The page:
Developments in UV-bonding technology are supporting glass processors in driving innovation in the built environment, delivering great architecture and higher margins, according to Bohle.
One such example is the 90º seamless Infinity Corner IGU from The Glass Man.
In the early 1940s, American architect Frank Lloyd Wright said: “The outside of any building may now come inside and the inside go outside, each seems as part of the other. Continuity, plasticity, and all the new simplicity they imply have at last come home.”
It was the quote from Frank Lloyd Wright that got Alex Simpson, managing director and owner of The Glass Man, thinking about how as an industry we handle corners in window design, especially when those windows are looking out onto panoramic views.
“Pillars and supports interrupt and ruin them,” he said. “The concept was simple: develop a glazing unit that turns a corner to maximize the view outside. It was doing it that was the hard part.”
Having initially developed the concept more than a decade earlier, The Glass Man manufactured its first 90º seamless Infinity Corner IGU in 2009.
“It wasn’t delivered overnight,” Alex said. “In part because I was developing the unit alongside running a business and in part because it took a lot of investment to get the process right.”
The patented Infinity IGU is suitable for use with timber, aluminium, composites and PVCU frames, in either double or triple-glazed, argon-filled options. These are manufactured from 8mm toughened external glass and 6mm Pilkington K toughened internally.
“These units are invariably going out to somewhere sitting on top of a sea cliff or half way up a mountain so you need to factor in wind loadings,” Alex said.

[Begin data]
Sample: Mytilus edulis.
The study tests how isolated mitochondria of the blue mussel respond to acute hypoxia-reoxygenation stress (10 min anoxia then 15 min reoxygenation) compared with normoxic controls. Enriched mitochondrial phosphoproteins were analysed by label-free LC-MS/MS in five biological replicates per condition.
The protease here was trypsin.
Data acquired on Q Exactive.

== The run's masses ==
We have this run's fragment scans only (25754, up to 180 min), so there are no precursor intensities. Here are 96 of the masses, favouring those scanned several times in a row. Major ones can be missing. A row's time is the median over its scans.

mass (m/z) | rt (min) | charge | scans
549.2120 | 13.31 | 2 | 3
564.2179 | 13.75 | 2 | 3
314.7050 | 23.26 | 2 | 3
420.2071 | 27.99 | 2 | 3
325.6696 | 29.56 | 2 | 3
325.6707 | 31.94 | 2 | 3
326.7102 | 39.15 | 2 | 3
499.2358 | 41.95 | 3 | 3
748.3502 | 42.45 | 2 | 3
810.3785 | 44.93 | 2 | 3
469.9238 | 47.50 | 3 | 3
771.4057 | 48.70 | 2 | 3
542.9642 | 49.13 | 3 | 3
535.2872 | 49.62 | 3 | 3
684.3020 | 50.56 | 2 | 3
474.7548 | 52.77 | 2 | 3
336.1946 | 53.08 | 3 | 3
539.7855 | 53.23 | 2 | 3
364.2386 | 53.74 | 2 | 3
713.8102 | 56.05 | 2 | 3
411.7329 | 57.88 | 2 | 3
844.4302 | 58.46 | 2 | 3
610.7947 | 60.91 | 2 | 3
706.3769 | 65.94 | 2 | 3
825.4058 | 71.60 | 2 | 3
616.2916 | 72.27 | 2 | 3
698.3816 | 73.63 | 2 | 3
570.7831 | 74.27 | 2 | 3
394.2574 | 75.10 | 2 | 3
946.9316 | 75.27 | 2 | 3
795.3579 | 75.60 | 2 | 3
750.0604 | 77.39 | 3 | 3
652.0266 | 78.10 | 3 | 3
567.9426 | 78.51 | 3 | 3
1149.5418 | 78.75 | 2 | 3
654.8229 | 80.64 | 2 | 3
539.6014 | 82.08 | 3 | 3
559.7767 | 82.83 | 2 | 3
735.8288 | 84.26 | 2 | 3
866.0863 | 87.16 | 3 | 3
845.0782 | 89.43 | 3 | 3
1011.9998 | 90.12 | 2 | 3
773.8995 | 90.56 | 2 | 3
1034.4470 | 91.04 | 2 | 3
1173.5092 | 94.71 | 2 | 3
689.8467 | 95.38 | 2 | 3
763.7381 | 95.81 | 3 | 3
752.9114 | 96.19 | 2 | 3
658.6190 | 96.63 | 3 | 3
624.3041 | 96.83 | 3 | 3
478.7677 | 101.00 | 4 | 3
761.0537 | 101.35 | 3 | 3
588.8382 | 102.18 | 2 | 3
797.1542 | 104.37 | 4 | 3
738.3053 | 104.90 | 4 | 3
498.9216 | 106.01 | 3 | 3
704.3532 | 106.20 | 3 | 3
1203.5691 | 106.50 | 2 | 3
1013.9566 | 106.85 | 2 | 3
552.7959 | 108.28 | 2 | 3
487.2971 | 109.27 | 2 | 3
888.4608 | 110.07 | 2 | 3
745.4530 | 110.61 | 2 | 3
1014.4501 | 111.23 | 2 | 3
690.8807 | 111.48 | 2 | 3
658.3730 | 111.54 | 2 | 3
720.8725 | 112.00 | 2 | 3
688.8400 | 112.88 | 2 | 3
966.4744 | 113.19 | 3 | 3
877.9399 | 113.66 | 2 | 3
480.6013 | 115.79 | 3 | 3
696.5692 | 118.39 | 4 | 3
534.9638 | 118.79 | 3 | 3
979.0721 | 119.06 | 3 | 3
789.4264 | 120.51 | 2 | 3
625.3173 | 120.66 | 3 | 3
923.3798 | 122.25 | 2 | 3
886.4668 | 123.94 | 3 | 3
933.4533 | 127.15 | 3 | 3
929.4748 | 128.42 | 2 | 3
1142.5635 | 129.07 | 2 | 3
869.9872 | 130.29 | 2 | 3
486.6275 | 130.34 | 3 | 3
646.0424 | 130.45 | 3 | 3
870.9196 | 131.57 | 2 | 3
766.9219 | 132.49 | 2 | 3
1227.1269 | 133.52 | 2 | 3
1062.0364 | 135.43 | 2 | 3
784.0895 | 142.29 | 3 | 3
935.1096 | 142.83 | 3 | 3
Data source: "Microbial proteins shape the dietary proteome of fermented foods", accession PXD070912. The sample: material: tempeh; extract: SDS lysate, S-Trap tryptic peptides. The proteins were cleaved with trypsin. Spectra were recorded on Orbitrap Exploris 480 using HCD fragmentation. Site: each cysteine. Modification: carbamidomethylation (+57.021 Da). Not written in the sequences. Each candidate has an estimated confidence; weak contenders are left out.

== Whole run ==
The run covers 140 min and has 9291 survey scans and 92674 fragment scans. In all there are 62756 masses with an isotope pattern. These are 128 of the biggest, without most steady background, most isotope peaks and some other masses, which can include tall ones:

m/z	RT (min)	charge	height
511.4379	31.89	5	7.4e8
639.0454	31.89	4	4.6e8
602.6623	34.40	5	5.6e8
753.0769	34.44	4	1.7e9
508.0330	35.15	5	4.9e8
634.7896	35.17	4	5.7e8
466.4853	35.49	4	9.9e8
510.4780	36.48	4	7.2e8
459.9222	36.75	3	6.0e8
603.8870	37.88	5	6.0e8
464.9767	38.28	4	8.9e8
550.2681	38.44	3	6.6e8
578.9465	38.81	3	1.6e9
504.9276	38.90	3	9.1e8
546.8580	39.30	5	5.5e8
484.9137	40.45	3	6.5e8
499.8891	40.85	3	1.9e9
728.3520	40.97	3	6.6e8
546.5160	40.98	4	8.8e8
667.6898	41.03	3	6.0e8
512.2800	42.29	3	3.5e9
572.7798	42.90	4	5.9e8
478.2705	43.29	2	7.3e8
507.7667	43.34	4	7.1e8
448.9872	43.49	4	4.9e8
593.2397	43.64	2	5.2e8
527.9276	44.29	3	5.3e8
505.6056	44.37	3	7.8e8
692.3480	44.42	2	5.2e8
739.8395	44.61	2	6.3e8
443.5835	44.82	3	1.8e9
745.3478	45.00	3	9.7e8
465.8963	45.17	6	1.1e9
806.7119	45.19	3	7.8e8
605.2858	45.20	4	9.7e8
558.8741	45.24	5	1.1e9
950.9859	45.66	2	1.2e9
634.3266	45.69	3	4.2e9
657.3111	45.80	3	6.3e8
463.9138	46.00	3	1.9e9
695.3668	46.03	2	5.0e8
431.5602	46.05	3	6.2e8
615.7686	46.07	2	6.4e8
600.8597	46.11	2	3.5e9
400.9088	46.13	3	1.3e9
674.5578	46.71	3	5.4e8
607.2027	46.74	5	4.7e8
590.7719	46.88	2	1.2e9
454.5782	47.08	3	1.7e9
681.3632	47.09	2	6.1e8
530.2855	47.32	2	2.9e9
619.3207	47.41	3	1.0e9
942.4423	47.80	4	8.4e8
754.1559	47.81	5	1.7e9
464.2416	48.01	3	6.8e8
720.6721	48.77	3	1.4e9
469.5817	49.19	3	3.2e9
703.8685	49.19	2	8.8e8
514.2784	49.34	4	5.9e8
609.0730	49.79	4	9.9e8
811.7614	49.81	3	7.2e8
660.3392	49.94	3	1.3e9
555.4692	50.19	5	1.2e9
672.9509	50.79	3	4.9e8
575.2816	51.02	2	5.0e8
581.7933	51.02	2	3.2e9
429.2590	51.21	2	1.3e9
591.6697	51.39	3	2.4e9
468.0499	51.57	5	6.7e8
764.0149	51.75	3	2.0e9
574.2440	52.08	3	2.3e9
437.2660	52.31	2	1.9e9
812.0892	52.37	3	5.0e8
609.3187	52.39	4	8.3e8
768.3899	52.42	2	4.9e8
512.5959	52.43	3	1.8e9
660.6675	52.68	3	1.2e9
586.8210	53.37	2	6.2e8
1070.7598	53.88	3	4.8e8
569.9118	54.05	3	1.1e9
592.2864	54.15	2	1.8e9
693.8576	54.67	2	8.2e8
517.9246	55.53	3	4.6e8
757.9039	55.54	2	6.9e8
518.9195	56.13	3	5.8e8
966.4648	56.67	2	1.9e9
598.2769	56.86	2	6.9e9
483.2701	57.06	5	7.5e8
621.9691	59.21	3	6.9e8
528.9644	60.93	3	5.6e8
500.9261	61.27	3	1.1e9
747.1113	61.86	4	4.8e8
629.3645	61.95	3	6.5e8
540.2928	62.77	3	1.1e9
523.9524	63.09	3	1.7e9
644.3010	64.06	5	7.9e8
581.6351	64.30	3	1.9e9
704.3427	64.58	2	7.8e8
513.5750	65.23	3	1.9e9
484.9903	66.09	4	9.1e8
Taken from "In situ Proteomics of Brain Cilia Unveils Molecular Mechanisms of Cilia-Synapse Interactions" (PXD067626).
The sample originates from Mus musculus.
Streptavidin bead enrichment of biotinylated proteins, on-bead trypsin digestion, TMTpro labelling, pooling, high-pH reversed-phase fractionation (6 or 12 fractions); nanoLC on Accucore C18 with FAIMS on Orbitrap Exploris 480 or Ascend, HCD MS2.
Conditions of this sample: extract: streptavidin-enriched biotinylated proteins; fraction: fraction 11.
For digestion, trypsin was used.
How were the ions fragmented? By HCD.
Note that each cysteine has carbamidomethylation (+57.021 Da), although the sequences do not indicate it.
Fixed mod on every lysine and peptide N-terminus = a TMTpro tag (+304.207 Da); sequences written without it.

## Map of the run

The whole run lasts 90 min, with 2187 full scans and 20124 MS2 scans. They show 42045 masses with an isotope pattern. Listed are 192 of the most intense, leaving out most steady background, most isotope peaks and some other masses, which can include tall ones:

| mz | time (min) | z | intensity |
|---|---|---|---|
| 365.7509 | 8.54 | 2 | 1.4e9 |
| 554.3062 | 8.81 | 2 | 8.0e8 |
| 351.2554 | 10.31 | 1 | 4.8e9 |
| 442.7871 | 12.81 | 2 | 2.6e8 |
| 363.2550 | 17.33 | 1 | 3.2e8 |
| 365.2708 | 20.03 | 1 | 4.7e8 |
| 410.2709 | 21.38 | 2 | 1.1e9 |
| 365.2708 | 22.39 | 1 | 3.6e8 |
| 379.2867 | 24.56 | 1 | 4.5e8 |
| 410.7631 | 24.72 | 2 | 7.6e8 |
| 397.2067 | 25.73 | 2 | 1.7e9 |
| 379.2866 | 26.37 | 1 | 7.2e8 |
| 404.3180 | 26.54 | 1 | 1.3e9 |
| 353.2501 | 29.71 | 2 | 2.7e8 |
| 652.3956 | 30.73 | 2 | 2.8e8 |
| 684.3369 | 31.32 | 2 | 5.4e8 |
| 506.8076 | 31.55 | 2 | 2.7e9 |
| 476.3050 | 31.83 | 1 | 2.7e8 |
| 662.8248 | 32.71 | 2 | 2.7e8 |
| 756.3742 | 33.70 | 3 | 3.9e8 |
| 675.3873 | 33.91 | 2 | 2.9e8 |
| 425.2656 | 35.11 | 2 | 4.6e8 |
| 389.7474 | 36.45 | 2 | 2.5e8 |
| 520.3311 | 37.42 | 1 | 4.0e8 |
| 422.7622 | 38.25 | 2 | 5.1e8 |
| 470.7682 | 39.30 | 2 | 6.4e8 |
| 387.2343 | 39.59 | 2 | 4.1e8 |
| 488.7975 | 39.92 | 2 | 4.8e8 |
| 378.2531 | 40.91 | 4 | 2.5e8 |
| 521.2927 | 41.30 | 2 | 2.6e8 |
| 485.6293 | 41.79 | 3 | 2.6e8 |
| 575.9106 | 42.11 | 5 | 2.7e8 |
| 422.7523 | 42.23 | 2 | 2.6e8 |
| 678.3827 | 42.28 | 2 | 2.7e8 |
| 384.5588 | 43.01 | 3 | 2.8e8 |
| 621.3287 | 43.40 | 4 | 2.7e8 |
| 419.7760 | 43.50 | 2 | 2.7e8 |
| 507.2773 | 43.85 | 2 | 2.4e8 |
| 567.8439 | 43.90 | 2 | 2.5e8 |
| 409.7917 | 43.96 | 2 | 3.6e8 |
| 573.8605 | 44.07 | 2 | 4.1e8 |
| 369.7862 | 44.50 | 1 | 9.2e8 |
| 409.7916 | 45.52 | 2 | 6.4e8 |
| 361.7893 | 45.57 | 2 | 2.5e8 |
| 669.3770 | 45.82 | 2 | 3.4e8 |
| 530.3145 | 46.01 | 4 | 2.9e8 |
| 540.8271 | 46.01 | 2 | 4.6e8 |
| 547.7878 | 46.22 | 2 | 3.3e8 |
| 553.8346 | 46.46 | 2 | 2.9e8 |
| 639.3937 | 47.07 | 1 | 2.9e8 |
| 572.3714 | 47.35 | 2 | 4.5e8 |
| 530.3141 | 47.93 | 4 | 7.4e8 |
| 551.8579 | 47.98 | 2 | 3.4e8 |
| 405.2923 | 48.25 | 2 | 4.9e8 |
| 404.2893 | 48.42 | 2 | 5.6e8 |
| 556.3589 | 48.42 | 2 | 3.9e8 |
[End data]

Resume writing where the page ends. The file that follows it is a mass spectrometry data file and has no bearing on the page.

Creating a single IGU unit that in effect seamlessly turns the corner of building, presented a unique set of challenges. “We worked very closely with Bohle to identify the right UV bonding solution,” Alex said. “There are other suppliers out there and they’ll all supply you with a product but what you get from Bohle is incredible technical expertise.
“We made a number of trips across to Haan in Germany to work with their technical team to identify the right bonding solution for what we were trying to achieve.
“It sounds simple but in manufacturing a 90º unit, you’re applying at least five disciplines. You have to understand glazing, edge-working, polishing, toughening and bonding, before you even get to sealing and filling the unit.
“Manufacture at 90º creates a lot of different challenges, not least how you turn spacer bar on a 90º angle.”
Manually manufactured, units also have to be specially packaged before shipment to minimize risk of damage in transit.
This hasn’t, however, stopped the Infinity Window from ‘travelling’. For a window manufactured a stone’s throw from the banks of the River Clyde, this has included shipments as far afield as Penzance and Sligo, and London to Estonia.
“It’s more expensive than a standard IGU but as a percentage of a larger high-end installation it’s negligible and in defining a room, or even the architectural style of a property, it delivers a huge number of benefits to the end-user,” Alex said.
“The real opportunity here is for window companies. It’s such a stunning architectural product, selling it as a fabricator or retail business delivers so many USPs and opportunities for high margin.
“That’s what we have always tried to do: manufacture innovative high quality products that deliver high margin to us as a business and our customers.”